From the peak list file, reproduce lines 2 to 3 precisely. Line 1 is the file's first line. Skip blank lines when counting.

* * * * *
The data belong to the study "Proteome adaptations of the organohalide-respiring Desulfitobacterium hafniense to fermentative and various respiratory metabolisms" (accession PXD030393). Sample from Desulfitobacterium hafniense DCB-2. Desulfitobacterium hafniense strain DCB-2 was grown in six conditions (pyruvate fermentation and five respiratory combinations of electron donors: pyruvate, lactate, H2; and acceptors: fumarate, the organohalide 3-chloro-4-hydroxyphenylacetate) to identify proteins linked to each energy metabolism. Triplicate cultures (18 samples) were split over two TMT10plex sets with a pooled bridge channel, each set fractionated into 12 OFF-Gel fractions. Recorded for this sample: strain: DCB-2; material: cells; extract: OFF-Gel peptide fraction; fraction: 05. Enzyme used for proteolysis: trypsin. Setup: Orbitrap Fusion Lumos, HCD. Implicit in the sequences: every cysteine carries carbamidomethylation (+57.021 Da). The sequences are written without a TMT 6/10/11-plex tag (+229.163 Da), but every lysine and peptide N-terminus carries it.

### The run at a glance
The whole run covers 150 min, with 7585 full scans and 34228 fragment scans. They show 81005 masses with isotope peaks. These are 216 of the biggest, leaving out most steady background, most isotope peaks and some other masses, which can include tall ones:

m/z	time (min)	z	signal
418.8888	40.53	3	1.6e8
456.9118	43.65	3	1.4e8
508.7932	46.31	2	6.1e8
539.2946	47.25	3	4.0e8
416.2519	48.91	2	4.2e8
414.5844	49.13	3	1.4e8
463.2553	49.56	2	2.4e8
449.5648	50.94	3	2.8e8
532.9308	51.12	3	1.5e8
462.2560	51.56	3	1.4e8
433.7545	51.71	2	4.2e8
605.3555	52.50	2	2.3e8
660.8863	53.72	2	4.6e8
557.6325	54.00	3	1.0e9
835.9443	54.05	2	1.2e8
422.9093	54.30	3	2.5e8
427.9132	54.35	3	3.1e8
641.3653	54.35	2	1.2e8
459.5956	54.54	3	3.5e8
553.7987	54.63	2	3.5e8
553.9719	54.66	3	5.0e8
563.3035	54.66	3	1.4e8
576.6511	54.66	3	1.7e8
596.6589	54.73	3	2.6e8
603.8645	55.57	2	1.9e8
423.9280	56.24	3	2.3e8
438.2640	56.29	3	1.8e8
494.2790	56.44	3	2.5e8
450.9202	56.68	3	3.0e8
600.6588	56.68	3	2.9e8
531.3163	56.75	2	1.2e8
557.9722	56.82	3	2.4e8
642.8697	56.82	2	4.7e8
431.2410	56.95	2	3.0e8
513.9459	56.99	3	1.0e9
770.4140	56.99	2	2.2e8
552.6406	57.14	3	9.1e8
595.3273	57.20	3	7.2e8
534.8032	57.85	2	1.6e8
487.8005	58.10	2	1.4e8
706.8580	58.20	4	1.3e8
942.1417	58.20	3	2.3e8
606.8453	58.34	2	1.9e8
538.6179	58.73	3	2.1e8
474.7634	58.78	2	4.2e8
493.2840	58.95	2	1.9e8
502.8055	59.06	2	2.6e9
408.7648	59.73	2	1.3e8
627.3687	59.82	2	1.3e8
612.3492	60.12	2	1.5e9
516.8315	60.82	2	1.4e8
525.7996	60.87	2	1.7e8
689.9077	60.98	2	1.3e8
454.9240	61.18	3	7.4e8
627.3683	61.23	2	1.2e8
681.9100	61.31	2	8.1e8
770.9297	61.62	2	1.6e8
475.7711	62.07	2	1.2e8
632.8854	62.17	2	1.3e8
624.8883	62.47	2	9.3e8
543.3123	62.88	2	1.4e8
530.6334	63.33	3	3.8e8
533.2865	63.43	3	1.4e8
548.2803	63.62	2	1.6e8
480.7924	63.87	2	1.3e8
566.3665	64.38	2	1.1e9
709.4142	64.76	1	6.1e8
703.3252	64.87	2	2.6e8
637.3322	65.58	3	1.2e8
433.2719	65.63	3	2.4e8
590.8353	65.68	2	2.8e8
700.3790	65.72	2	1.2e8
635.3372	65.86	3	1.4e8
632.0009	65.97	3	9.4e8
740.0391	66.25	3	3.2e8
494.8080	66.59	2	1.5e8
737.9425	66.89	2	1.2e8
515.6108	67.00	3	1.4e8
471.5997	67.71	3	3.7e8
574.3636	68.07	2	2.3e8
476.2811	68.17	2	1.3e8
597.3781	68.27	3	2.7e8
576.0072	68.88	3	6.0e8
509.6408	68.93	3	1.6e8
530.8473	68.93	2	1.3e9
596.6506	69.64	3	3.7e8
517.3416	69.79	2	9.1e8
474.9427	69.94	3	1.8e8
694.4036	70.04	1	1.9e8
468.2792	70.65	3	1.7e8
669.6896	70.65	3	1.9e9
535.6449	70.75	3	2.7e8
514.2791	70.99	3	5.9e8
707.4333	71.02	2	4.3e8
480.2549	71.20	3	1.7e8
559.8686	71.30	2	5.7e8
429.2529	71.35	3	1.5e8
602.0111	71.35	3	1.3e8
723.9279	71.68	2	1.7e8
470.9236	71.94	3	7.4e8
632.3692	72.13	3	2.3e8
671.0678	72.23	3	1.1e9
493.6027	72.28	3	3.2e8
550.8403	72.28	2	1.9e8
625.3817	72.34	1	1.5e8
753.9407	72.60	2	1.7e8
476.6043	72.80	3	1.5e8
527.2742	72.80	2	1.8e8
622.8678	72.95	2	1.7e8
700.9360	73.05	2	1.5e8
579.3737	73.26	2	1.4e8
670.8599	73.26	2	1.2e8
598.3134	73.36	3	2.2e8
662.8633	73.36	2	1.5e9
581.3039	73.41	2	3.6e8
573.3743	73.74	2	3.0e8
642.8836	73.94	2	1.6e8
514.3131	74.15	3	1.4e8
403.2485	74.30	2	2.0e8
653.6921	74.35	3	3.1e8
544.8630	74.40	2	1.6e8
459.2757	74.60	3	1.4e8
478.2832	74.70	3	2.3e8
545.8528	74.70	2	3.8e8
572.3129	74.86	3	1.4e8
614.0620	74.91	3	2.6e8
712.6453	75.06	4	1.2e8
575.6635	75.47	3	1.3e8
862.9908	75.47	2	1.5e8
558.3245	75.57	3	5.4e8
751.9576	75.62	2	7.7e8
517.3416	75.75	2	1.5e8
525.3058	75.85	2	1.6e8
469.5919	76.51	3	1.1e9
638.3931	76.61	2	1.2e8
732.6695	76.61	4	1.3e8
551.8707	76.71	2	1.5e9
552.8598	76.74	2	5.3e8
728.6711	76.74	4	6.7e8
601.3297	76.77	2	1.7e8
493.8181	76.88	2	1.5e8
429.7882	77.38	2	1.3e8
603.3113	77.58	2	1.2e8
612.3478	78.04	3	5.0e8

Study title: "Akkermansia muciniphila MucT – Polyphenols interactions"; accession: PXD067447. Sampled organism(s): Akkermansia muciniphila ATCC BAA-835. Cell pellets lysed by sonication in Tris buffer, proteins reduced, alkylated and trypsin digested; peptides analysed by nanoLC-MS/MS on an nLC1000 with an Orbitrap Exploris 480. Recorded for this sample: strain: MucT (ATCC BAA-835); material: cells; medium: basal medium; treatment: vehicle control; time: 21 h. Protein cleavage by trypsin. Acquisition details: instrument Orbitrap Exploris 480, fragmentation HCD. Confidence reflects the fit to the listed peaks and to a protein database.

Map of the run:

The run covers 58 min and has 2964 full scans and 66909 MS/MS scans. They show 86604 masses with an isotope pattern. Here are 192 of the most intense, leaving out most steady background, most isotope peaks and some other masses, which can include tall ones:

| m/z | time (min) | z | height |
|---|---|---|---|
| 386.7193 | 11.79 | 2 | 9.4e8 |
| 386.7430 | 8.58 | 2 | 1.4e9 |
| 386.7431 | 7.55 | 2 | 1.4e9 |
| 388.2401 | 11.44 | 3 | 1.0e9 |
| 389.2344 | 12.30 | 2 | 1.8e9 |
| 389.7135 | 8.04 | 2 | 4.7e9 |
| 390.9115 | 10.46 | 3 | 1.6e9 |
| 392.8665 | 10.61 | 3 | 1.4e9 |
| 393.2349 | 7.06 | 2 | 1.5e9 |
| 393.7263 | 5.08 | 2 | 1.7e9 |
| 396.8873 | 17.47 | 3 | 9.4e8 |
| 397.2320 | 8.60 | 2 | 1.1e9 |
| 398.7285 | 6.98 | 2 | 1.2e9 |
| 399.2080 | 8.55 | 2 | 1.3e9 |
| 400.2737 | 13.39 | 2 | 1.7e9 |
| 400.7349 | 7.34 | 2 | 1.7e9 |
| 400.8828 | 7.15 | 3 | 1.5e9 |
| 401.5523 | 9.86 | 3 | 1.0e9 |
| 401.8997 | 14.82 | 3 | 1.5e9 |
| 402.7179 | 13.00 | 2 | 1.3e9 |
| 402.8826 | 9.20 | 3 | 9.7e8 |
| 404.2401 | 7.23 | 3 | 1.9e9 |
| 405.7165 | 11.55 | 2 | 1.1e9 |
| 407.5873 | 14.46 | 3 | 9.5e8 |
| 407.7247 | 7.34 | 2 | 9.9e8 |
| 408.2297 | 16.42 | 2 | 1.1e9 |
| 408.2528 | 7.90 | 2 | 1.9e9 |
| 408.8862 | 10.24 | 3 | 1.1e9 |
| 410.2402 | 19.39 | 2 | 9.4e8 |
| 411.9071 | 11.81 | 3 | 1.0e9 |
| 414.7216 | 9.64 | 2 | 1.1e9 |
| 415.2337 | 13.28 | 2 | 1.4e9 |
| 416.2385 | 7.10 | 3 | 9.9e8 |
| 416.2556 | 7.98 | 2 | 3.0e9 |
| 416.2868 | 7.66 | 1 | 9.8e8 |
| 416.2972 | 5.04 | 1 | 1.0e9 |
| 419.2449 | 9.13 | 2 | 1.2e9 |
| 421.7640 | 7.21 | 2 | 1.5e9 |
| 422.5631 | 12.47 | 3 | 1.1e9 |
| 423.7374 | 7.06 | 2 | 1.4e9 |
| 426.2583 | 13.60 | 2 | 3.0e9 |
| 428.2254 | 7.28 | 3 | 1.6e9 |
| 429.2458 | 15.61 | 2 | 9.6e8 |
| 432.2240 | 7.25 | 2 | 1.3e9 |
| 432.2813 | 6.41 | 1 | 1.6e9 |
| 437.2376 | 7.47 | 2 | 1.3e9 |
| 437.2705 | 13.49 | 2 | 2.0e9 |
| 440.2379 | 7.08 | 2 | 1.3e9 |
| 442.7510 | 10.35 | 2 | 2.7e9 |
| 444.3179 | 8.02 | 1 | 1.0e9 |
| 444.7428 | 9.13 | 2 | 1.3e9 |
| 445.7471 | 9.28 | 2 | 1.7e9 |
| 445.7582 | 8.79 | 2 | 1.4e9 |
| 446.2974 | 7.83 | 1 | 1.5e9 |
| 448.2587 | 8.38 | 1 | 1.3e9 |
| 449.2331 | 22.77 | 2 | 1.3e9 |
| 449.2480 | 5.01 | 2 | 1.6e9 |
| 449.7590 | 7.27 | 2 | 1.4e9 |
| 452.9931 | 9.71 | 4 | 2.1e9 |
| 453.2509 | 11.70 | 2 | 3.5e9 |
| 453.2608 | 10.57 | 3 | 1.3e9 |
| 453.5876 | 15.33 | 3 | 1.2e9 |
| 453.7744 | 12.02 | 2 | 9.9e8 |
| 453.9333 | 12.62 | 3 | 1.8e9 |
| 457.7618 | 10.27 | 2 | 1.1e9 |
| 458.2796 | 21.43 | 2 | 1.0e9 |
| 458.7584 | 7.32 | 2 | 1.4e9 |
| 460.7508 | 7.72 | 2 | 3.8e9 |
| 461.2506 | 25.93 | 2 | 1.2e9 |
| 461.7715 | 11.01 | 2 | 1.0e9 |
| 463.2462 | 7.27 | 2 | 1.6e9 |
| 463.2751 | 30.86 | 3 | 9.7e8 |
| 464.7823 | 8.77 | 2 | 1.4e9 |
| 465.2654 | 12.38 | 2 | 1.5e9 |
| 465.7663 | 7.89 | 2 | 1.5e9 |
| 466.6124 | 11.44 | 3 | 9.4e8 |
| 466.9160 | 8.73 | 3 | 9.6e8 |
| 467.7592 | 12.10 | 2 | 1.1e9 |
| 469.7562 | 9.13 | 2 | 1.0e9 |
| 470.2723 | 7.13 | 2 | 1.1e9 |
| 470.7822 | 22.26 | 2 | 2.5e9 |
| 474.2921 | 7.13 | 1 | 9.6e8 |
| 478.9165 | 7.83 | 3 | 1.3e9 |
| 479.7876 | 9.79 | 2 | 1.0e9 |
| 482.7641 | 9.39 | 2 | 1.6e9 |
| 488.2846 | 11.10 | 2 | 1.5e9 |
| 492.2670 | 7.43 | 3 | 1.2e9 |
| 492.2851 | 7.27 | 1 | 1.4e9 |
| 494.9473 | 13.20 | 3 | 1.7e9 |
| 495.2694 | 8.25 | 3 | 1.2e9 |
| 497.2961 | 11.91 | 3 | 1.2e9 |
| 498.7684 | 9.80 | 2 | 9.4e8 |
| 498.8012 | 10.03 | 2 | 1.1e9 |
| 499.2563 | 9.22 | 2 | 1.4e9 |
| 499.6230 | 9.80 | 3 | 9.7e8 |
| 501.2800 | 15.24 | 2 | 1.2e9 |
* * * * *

### The run at a glance
The whole run covers 150 min, with 7585 full scans and 34228 fragment scans. They show 81005 masses with isotope peaks. These are 216 of the biggest, leaving out most steady background, most isotope peaks and some other masses, which can include tall ones: